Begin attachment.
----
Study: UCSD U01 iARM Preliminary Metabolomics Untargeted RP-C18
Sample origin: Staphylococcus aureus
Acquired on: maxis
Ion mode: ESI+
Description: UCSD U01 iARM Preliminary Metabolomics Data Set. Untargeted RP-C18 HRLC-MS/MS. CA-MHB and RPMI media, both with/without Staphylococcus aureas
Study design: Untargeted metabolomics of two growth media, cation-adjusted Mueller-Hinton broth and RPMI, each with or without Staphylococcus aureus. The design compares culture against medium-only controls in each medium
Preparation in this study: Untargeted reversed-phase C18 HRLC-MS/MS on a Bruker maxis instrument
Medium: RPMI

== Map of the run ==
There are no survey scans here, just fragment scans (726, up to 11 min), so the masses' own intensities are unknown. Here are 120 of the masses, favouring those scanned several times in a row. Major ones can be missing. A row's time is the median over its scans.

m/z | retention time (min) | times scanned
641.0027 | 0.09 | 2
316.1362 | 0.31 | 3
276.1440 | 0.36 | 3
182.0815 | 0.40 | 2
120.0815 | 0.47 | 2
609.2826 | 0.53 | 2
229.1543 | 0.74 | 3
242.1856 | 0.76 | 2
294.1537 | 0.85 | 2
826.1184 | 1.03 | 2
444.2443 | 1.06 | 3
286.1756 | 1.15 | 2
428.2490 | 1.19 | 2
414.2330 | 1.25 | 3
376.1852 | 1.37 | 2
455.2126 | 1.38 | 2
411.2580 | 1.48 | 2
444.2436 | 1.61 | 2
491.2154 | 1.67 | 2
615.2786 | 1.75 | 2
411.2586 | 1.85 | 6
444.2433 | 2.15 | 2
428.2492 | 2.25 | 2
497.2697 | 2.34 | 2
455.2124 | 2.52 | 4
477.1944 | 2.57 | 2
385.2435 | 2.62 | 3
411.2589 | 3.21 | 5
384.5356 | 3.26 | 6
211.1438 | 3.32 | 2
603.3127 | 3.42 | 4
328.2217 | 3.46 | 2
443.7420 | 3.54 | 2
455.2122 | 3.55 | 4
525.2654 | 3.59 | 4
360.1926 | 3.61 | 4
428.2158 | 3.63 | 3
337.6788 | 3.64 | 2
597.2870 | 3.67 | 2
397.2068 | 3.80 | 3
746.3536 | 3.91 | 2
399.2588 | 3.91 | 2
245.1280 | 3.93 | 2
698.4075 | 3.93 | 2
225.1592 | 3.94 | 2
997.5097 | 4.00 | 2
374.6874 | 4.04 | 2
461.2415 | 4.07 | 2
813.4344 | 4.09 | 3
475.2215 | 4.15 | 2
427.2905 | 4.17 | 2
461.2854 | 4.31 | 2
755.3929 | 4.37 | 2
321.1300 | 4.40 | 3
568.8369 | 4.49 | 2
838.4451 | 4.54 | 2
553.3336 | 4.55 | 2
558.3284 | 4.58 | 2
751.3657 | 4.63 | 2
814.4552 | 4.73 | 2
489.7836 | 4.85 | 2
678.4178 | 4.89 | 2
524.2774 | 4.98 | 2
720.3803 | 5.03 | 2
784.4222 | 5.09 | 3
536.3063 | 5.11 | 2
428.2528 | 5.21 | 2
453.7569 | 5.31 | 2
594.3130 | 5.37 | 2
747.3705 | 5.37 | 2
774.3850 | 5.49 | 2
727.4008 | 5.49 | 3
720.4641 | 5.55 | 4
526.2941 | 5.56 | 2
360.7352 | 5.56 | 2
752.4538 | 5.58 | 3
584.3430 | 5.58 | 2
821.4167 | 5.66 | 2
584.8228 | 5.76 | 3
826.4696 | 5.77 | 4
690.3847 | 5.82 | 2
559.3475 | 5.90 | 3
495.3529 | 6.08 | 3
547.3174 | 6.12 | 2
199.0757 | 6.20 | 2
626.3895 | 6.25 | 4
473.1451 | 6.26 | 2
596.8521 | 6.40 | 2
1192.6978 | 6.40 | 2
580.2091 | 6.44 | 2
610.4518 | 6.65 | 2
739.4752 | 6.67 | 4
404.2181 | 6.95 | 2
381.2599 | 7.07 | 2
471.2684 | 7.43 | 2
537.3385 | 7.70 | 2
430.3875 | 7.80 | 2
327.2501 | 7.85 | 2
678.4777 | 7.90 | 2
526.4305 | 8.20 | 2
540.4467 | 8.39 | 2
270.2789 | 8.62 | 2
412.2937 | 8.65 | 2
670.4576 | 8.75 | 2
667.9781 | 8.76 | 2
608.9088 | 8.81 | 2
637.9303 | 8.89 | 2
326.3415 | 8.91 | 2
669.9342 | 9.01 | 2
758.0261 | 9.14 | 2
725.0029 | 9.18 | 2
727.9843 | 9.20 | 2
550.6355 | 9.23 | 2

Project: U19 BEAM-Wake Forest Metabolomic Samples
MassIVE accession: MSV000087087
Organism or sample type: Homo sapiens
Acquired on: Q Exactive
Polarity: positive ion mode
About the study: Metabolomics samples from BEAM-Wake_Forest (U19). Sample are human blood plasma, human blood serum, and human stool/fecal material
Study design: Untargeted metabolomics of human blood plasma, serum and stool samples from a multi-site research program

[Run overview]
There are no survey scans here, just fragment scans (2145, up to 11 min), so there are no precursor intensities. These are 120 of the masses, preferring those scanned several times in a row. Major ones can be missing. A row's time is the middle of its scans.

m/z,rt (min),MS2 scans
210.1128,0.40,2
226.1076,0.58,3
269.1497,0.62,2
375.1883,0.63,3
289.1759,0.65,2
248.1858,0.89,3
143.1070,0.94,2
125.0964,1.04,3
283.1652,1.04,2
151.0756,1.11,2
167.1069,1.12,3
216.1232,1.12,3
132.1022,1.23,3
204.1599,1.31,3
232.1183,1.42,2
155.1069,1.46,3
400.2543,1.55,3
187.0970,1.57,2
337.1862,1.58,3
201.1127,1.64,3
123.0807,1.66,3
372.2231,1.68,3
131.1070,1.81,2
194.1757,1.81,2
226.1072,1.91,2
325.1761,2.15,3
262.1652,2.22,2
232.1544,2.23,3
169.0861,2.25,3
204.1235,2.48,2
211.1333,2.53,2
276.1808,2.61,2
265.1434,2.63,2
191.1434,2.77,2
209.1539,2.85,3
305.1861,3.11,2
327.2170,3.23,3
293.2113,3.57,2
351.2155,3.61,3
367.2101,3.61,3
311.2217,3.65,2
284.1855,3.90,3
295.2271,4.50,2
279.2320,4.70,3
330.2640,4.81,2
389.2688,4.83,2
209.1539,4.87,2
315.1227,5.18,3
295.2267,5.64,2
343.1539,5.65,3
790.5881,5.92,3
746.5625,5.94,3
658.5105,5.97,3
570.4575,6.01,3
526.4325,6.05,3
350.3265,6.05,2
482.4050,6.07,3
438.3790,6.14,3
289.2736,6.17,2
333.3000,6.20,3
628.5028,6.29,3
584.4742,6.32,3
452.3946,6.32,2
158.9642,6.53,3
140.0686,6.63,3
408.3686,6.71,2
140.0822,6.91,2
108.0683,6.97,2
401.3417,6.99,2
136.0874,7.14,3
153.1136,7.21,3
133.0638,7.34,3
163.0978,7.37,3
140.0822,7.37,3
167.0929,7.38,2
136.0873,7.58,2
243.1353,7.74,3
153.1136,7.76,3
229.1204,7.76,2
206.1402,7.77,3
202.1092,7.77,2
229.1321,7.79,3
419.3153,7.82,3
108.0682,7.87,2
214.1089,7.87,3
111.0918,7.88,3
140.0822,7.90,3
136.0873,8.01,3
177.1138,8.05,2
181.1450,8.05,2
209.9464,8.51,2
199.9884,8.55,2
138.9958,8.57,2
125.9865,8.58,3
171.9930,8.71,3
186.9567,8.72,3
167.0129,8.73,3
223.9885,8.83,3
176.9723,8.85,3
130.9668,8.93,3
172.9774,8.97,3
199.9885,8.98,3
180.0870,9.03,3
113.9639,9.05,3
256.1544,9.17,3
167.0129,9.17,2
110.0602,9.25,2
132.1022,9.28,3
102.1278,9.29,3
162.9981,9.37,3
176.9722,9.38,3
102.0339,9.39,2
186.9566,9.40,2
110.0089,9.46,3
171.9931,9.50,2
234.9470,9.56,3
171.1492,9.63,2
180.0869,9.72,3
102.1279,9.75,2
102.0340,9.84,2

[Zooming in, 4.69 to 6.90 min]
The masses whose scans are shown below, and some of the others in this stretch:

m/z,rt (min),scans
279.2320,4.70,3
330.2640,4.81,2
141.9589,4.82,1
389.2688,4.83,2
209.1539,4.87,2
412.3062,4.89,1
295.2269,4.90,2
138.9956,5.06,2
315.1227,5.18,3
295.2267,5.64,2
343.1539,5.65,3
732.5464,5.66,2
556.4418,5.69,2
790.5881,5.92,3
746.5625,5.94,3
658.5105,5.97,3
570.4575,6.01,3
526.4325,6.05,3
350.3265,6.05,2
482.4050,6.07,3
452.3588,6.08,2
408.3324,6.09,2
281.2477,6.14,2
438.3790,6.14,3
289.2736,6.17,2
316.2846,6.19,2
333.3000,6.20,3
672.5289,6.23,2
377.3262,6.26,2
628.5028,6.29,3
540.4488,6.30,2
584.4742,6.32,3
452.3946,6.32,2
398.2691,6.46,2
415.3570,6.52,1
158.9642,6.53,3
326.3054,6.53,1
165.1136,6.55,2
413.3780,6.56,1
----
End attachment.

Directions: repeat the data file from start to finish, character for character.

Study: UCSD U01 iARM Preliminary Metabolomics Untargeted RP-C18
Sample origin: Staphylococcus aureus
Acquired on: maxis
Ion mode: ESI+
Description: UCSD U01 iARM Preliminary Metabolomics Data Set. Untargeted RP-C18 HRLC-MS/MS. CA-MHB and RPMI media, both with/without Staphylococcus aureas
Study design: Untargeted metabolomics of two growth media, cation-adjusted Mueller-Hinton broth and RPMI, each with or without Staphylococcus aureus. The design compares culture against medium-only controls in each medium
Preparation in this study: Untargeted reversed-phase C18 HRLC-MS/MS on a Bruker maxis instrument
Medium: RPMI

== Map of the run ==
There are no survey scans here, just fragment scans (726, up to 11 min), so the masses' own intensities are unknown. Here are 120 of the masses, favouring those scanned several times in a row. Major ones can be missing. A row's time is the median over its scans.

m/z | retention time (min) | times scanned
641.0027 | 0.09 | 2
316.1362 | 0.31 | 3
276.1440 | 0.36 | 3
182.0815 | 0.40 | 2
120.0815 | 0.47 | 2
609.2826 | 0.53 | 2
229.1543 | 0.74 | 3
242.1856 | 0.76 | 2
294.1537 | 0.85 | 2
826.1184 | 1.03 | 2
444.2443 | 1.06 | 3
286.1756 | 1.15 | 2
428.2490 | 1.19 | 2
414.2330 | 1.25 | 3
376.1852 | 1.37 | 2
455.2126 | 1.38 | 2
411.2580 | 1.48 | 2
444.2436 | 1.61 | 2
491.2154 | 1.67 | 2
615.2786 | 1.75 | 2
411.2586 | 1.85 | 6
444.2433 | 2.15 | 2
428.2492 | 2.25 | 2
497.2697 | 2.34 | 2
455.2124 | 2.52 | 4
477.1944 | 2.57 | 2
385.2435 | 2.62 | 3
411.2589 | 3.21 | 5
384.5356 | 3.26 | 6
211.1438 | 3.32 | 2
603.3127 | 3.42 | 4
328.2217 | 3.46 | 2
443.7420 | 3.54 | 2
455.2122 | 3.55 | 4
525.2654 | 3.59 | 4
360.1926 | 3.61 | 4
428.2158 | 3.63 | 3
337.6788 | 3.64 | 2
597.2870 | 3.67 | 2
397.2068 | 3.80 | 3
746.3536 | 3.91 | 2
399.2588 | 3.91 | 2
245.1280 | 3.93 | 2
698.4075 | 3.93 | 2
225.1592 | 3.94 | 2
997.5097 | 4.00 | 2
374.6874 | 4.04 | 2
461.2415 | 4.07 | 2
813.4344 | 4.09 | 3
475.2215 | 4.15 | 2
427.2905 | 4.17 | 2
461.2854 | 4.31 | 2
755.3929 | 4.37 | 2
321.1300 | 4.40 | 3
568.8369 | 4.49 | 2
838.4451 | 4.54 | 2
553.3336 | 4.55 | 2
558.3284 | 4.58 | 2
751.3657 | 4.63 | 2
814.4552 | 4.73 | 2
489.7836 | 4.85 | 2
678.4178 | 4.89 | 2
524.2774 | 4.98 | 2
720.3803 | 5.03 | 2
784.4222 | 5.09 | 3
536.3063 | 5.11 | 2
428.2528 | 5.21 | 2
453.7569 | 5.31 | 2
594.3130 | 5.37 | 2
747.3705 | 5.37 | 2
774.3850 | 5.49 | 2
727.4008 | 5.49 | 3
720.4641 | 5.55 | 4
526.2941 | 5.56 | 2
360.7352 | 5.56 | 2
752.4538 | 5.58 | 3
584.3430 | 5.58 | 2
821.4167 | 5.66 | 2
584.8228 | 5.76 | 3
826.4696 | 5.77 | 4
690.3847 | 5.82 | 2
559.3475 | 5.90 | 3
495.3529 | 6.08 | 3
547.3174 | 6.12 | 2
199.0757 | 6.20 | 2
626.3895 | 6.25 | 4
473.1451 | 6.26 | 2
596.8521 | 6.40 | 2
1192.6978 | 6.40 | 2
580.2091 | 6.44 | 2
610.4518 | 6.65 | 2
739.4752 | 6.67 | 4
404.2181 | 6.95 | 2
381.2599 | 7.07 | 2
471.2684 | 7.43 | 2
537.3385 | 7.70 | 2
430.3875 | 7.80 | 2
327.2501 | 7.85 | 2
678.4777 | 7.90 | 2
526.4305 | 8.20 | 2
540.4467 | 8.39 | 2
270.2789 | 8.62 | 2
412.2937 | 8.65 | 2
670.4576 | 8.75 | 2
667.9781 | 8.76 | 2
608.9088 | 8.81 | 2
637.9303 | 8.89 | 2
326.3415 | 8.91 | 2
669.9342 | 9.01 | 2
758.0261 | 9.14 | 2
725.0029 | 9.18 | 2
727.9843 | 9.20 | 2
550.6355 | 9.23 | 2

Project: U19 BEAM-Wake Forest Metabolomic Samples
MassIVE accession: MSV000087087
Organism or sample type: Homo sapiens
Acquired on: Q Exactive
Polarity: positive ion mode
About the study: Metabolomics samples from BEAM-Wake_Forest (U19). Sample are human blood plasma, human blood serum, and human stool/fecal material
Study design: Untargeted metabolomics of human blood plasma, serum and stool samples from a multi-site research program

[Run overview]
There are no survey scans here, just fragment scans (2145, up to 11 min), so there are no precursor intensities. These are 120 of the masses, preferring those scanned several times in a row. Major ones can be missing. A row's time is the middle of its scans.

m/z,rt (min),MS2 scans
210.1128,0.40,2
226.1076,0.58,3
269.1497,0.62,2
375.1883,0.63,3
289.1759,0.65,2
248.1858,0.89,3
143.1070,0.94,2
125.0964,1.04,3
283.1652,1.04,2
151.0756,1.11,2
167.1069,1.12,3
216.1232,1.12,3
132.1022,1.23,3
204.1599,1.31,3
232.1183,1.42,2
155.1069,1.46,3
400.2543,1.55,3
187.0970,1.57,2
337.1862,1.58,3
201.1127,1.64,3
123.0807,1.66,3
372.2231,1.68,3
131.1070,1.81,2
194.1757,1.81,2
226.1072,1.91,2
325.1761,2.15,3
262.1652,2.22,2
232.1544,2.23,3
169.0861,2.25,3
204.1235,2.48,2
211.1333,2.53,2
276.1808,2.61,2
265.1434,2.63,2
191.1434,2.77,2
209.1539,2.85,3
305.1861,3.11,2
327.2170,3.23,3
293.2113,3.57,2
351.2155,3.61,3
367.2101,3.61,3
311.2217,3.65,2
284.1855,3.90,3
295.2271,4.50,2
279.2320,4.70,3
330.2640,4.81,2
389.2688,4.83,2
209.1539,4.87,2
315.1227,5.18,3
295.2267,5.64,2
343.1539,5.65,3
790.5881,5.92,3
746.5625,5.94,3
658.5105,5.97,3
570.4575,6.01,3
526.4325,6.05,3
350.3265,6.05,2
482.4050,6.07,3
438.3790,6.14,3
289.2736,6.17,2
333.3000,6.20,3
628.5028,6.29,3
584.4742,6.32,3
452.3946,6.32,2
158.9642,6.53,3
140.0686,6.63,3
408.3686,6.71,2
140.0822,6.91,2
108.0683,6.97,2
401.3417,6.99,2
136.0874,7.14,3
153.1136,7.21,3
133.0638,7.34,3
163.0978,7.37,3
140.0822,7.37,3
167.0929,7.38,2
136.0873,7.58,2
243.1353,7.74,3
153.1136,7.76,3
229.1204,7.76,2
206.1402,7.77,3
202.1092,7.77,2
229.1321,7.79,3
419.3153,7.82,3
108.0682,7.87,2
214.1089,7.87,3
111.0918,7.88,3
140.0822,7.90,3
136.0873,8.01,3
177.1138,8.05,2
181.1450,8.05,2
209.9464,8.51,2
199.9884,8.55,2
138.9958,8.57,2
125.9865,8.58,3
171.9930,8.71,3
186.9567,8.72,3
167.0129,8.73,3
223.9885,8.83,3
176.9723,8.85,3
130.9668,8.93,3
172.9774,8.97,3
199.9885,8.98,3
180.0870,9.03,3
113.9639,9.05,3
256.1544,9.17,3
167.0129,9.17,2
110.0602,9.25,2
132.1022,9.28,3
102.1278,9.29,3
162.9981,9.37,3
176.9722,9.38,3
102.0339,9.39,2
186.9566,9.40,2
110.0089,9.46,3
171.9931,9.50,2
234.9470,9.56,3
171.1492,9.63,2
180.0869,9.72,3
102.1279,9.75,2
102.0340,9.84,2

[Zooming in, 4.69 to 6.90 min]
The masses whose scans are shown below, and some of the others in this stretch:

m/z,rt (min),scans
279.2320,4.70,3
330.2640,4.81,2
141.9589,4.82,1
389.2688,4.83,2
209.1539,4.87,2
412.3062,4.89,1
295.2269,4.90,2
138.9956,5.06,2
315.1227,5.18,3
295.2267,5.64,2
343.1539,5.65,3
732.5464,5.66,2
556.4418,5.69,2
790.5881,5.92,3
746.5625,5.94,3
658.5105,5.97,3
570.4575,6.01,3
526.4325,6.05,3
350.3265,6.05,2
482.4050,6.07,3
452.3588,6.08,2
408.3324,6.09,2
281.2477,6.14,2
438.3790,6.14,3
289.2736,6.17,2
316.2846,6.19,2
333.3000,6.20,3
672.5289,6.23,2
377.3262,6.26,2
628.5028,6.29,3
540.4488,6.30,2
584.4742,6.32,3
452.3946,6.32,2
398.2691,6.46,2
415.3570,6.52,1
158.9642,6.53,3
326.3054,6.53,1
165.1136,6.55,2
413.3780,6.56,1